Part of what we taught them was the need for forming Prayer and Share Groups, ie: small groups for accountability sharing. The weekend was a progression to bring them to the point of understanding how to participate…this meant helping them take down the “walls” they had built in themselves. “Walls” created to protect against attack and “walls” built to insulate against internal pain of regret, guilt, emptiness, and loneliness.
    We mentored them by example on how to love and respect one another. Many thanks to those who contributed to our activities. The letters you wrote, the paper hands you gave, the posters, your prayers, the finances…you were there with them and we made that very clear to the men. Quite honestly, they were bowled over by your expressions of Christian love. All 42 men had a profound experience as we witnessed their words and commitment to creating community in Stateville. Next Saturday, I will return to Stateville with our team to give further instruction and practice in “small grouping”. After this we will be on a regular visit schedule of the 1st Saturday of every month to re-union with these guys…to support them as they build their Christian community and claim ownership for Christ on more of the lost souls in Stateville.
    To allow us to conduct our program, was a major leap of faith for the administration of Illinois Department of Corrections. If all continues in a positive transforming sense in the lives of those effected by what was begun this past weekend…we will be invited back in October to conduct another weekend…for a different group of 42 inmates…thus growing and strengthening what has been begun.

    I took off work today…time to process my feelings. The past 3 ½ days were spent in Stateville Correctional Center in Joliet.
    It is hard to explain all that I saw, heard and felt…everything swirls together in an overall mixture of awe. Awe at what evil can accomplish in seizing a life…turning a human being into something hated and despised and perpetrator and dispenser of so much pain. Awe at what God’s love can accomplish; to lead the depraved back from the foul depth, to the light of becoming a human being again. To witness the words of John 1…”the light has come into the world”. To be devoid of a personal agenda within me and to be used by God to accomplish his purpose for the men I ministered to.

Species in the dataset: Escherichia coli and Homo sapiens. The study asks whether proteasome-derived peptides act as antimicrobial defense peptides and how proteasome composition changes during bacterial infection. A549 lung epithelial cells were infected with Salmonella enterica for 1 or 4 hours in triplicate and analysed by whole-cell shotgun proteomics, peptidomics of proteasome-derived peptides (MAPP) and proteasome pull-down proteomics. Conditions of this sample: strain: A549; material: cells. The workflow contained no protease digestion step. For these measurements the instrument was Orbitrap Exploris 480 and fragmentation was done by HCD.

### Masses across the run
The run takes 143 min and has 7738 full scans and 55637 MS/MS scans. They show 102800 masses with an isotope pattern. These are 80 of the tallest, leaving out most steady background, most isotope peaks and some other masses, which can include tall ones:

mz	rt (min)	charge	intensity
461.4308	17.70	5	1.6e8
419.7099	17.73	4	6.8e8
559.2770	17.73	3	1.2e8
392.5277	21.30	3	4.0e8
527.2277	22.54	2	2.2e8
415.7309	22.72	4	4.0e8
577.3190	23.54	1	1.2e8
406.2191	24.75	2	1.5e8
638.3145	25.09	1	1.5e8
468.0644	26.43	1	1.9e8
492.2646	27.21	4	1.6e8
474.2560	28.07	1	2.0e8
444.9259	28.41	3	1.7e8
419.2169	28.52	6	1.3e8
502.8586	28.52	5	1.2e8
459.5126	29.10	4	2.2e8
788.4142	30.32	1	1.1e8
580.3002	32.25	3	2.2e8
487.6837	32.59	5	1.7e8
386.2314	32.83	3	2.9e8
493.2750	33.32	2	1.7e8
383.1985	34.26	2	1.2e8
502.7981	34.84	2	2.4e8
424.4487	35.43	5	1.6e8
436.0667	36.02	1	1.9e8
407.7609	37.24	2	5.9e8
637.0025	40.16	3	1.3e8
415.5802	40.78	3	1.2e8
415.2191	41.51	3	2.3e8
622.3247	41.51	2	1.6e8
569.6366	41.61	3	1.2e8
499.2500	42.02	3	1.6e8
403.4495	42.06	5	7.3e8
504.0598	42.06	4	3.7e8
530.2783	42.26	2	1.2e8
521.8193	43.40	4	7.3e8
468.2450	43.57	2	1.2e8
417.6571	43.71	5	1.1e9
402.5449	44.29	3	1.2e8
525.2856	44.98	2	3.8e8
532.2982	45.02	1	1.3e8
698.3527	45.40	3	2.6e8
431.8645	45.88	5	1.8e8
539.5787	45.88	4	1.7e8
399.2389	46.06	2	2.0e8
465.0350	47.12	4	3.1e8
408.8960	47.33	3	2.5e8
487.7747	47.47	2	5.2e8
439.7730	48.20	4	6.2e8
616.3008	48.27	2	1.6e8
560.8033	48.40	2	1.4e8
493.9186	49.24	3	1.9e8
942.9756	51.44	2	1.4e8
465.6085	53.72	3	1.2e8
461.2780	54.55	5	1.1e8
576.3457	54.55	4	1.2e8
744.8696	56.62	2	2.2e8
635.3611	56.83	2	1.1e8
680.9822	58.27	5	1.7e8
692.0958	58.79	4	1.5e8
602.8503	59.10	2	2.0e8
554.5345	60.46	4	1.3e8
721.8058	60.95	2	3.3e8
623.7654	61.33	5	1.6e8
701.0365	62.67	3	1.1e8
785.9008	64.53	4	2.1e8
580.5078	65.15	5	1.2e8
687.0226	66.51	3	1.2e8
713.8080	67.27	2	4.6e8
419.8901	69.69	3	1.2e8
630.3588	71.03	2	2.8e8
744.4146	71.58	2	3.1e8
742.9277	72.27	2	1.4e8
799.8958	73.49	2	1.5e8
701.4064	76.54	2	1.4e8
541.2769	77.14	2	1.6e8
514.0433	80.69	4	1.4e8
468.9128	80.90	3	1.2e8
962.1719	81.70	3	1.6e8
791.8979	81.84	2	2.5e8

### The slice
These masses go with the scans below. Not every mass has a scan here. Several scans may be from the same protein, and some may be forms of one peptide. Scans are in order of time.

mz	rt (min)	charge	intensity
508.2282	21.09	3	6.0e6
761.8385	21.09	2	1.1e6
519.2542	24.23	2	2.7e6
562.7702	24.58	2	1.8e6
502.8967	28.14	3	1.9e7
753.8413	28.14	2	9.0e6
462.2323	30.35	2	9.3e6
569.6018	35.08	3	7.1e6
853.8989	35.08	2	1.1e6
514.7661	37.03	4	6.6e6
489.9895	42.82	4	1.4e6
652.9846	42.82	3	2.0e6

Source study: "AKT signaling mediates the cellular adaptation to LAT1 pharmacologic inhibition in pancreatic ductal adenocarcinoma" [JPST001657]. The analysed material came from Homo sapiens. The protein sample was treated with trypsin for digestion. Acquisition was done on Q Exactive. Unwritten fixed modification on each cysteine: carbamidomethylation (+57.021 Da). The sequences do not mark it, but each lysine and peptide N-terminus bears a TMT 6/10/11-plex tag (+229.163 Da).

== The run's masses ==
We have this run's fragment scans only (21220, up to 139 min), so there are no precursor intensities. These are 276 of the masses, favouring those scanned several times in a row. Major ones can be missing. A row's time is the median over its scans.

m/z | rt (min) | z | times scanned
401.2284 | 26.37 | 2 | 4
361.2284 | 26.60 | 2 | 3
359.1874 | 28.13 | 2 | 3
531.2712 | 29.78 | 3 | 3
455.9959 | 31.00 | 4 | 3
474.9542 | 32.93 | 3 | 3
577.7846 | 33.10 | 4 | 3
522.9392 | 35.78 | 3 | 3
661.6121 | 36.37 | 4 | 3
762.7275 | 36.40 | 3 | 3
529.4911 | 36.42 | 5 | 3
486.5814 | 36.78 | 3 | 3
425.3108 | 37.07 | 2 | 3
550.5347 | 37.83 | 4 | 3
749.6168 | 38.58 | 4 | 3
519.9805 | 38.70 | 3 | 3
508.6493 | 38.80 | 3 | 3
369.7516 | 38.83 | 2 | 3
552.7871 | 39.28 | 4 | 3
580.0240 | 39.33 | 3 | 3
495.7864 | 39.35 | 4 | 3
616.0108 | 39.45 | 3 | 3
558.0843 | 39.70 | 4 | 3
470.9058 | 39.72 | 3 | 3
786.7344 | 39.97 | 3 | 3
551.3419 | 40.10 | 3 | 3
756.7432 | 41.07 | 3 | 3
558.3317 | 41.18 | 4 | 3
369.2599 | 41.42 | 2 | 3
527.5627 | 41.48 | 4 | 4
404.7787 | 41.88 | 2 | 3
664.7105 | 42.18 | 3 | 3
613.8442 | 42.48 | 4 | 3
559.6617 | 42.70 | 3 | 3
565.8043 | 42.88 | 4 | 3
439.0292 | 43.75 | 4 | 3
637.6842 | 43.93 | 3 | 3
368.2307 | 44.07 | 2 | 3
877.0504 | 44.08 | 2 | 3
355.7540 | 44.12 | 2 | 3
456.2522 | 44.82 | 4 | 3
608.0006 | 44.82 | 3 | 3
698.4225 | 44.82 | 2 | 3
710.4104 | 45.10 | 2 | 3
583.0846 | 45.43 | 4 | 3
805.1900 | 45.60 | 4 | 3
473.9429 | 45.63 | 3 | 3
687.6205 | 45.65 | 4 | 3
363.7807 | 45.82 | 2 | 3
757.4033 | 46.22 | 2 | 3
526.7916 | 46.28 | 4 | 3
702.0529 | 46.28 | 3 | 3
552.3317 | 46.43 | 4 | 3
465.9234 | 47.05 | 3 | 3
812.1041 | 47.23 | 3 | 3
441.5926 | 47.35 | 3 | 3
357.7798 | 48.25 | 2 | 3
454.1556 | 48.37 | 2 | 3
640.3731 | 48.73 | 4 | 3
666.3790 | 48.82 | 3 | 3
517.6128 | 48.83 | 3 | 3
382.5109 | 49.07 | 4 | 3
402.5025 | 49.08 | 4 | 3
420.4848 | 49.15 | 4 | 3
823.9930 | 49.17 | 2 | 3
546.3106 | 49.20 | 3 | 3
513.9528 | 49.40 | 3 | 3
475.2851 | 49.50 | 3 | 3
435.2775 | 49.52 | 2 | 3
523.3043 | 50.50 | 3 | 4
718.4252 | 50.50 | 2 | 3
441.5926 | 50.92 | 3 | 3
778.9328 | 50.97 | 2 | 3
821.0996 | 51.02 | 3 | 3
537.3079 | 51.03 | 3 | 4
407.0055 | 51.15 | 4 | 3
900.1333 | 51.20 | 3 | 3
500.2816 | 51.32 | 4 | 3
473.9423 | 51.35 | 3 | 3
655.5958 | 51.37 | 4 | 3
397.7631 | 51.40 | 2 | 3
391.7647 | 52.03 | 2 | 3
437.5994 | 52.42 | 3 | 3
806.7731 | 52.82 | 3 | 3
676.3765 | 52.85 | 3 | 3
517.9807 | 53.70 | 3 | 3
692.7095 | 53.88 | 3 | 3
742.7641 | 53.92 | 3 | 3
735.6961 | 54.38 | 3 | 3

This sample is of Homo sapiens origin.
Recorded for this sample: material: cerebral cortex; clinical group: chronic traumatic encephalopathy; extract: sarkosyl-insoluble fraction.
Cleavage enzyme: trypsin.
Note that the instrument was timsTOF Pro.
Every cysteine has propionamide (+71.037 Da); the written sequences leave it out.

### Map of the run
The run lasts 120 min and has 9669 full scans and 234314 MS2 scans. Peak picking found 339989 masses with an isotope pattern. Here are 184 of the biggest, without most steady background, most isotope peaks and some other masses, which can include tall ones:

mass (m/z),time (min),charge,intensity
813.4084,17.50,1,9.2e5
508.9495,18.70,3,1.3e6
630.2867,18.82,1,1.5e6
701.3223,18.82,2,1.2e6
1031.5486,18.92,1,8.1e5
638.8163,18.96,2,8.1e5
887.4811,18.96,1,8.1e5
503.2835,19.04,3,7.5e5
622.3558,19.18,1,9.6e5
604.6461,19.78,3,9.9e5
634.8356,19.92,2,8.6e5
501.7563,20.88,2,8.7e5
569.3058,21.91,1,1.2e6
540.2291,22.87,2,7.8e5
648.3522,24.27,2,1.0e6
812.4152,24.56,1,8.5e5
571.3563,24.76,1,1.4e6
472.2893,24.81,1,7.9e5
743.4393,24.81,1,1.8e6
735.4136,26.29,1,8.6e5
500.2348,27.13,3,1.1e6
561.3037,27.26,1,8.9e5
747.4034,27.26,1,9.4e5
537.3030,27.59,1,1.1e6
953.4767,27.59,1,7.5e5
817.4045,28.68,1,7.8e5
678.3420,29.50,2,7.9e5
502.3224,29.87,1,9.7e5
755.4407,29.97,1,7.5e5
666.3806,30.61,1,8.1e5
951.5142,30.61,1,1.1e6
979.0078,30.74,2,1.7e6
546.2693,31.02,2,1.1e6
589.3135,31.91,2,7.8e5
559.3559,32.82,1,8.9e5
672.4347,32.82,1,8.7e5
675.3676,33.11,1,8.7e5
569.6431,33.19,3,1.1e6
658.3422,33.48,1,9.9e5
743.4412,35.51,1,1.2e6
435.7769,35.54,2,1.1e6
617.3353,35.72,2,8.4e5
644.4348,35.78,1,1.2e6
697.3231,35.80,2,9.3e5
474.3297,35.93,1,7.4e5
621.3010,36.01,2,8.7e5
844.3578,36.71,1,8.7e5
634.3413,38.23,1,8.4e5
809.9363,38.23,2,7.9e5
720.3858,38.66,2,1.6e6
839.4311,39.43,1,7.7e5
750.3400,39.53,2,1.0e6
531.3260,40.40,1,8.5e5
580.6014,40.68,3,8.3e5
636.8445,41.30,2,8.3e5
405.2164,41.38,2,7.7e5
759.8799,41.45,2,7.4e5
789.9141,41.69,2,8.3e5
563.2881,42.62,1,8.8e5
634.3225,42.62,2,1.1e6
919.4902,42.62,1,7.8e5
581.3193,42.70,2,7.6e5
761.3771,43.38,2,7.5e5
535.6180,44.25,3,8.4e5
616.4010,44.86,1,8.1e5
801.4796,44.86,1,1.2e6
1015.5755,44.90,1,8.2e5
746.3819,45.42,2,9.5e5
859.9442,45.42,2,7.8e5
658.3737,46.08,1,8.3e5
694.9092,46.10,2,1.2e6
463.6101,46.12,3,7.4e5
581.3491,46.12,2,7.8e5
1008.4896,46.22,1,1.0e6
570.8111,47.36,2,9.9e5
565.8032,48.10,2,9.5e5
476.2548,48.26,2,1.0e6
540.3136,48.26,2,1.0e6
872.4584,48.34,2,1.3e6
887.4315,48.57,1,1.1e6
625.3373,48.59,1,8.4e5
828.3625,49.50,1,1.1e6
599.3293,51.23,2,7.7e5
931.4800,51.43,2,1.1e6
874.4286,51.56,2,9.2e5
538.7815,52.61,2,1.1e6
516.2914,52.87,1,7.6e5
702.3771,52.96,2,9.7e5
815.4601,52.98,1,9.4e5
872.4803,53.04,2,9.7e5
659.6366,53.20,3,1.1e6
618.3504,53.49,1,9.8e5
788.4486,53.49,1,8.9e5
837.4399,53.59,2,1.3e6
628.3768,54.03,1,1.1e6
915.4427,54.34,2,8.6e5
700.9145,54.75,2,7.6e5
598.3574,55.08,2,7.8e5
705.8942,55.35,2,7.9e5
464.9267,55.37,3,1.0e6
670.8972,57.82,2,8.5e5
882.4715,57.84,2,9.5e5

I’ve been asking myself…why do I do this. I definitely don’t feel a personal pull…something I want to prove. I just get a peace that this is what I am to be doing. I can only trust that it is God who has drawn me into this and that it is God who wants these men to know of Him. I can come to no other conclusion.
    My heart aches for those who have been victimized…because I too have been a victim. My heart aches for the family members of the perpetrators…because I too am one of them. My heart saddens when I interact with broken lives… And I am sad for the die that has been cast for the earthly existence of the men I minister to at Stateville….but yet over-riding all of this is the hope and the glory of what God does…and it is to Him that I place my hope and faith. It is for me to do “the next right thing”…and that is to be obedient to Him.
    I recall the phrase…”free on the inside”…so profound after a weekend like I just spent. Who is the holder and grantor of the only true freedom that any of us should thirst for?…the “Peace that passes all understanding”…it is God and God alone. I saw re-birth into freedom this weekend. I can only conclude that this was God’s intent because the freedom I witnessed only comes from God. I am overwhelmed in awe of His Light that manifested and shined from budding souls stepping out of darkness into a new day…the first day of the rest of their lives.
    I experienced a “foretaste of the feast to come”. I am on my knees in worship of my God.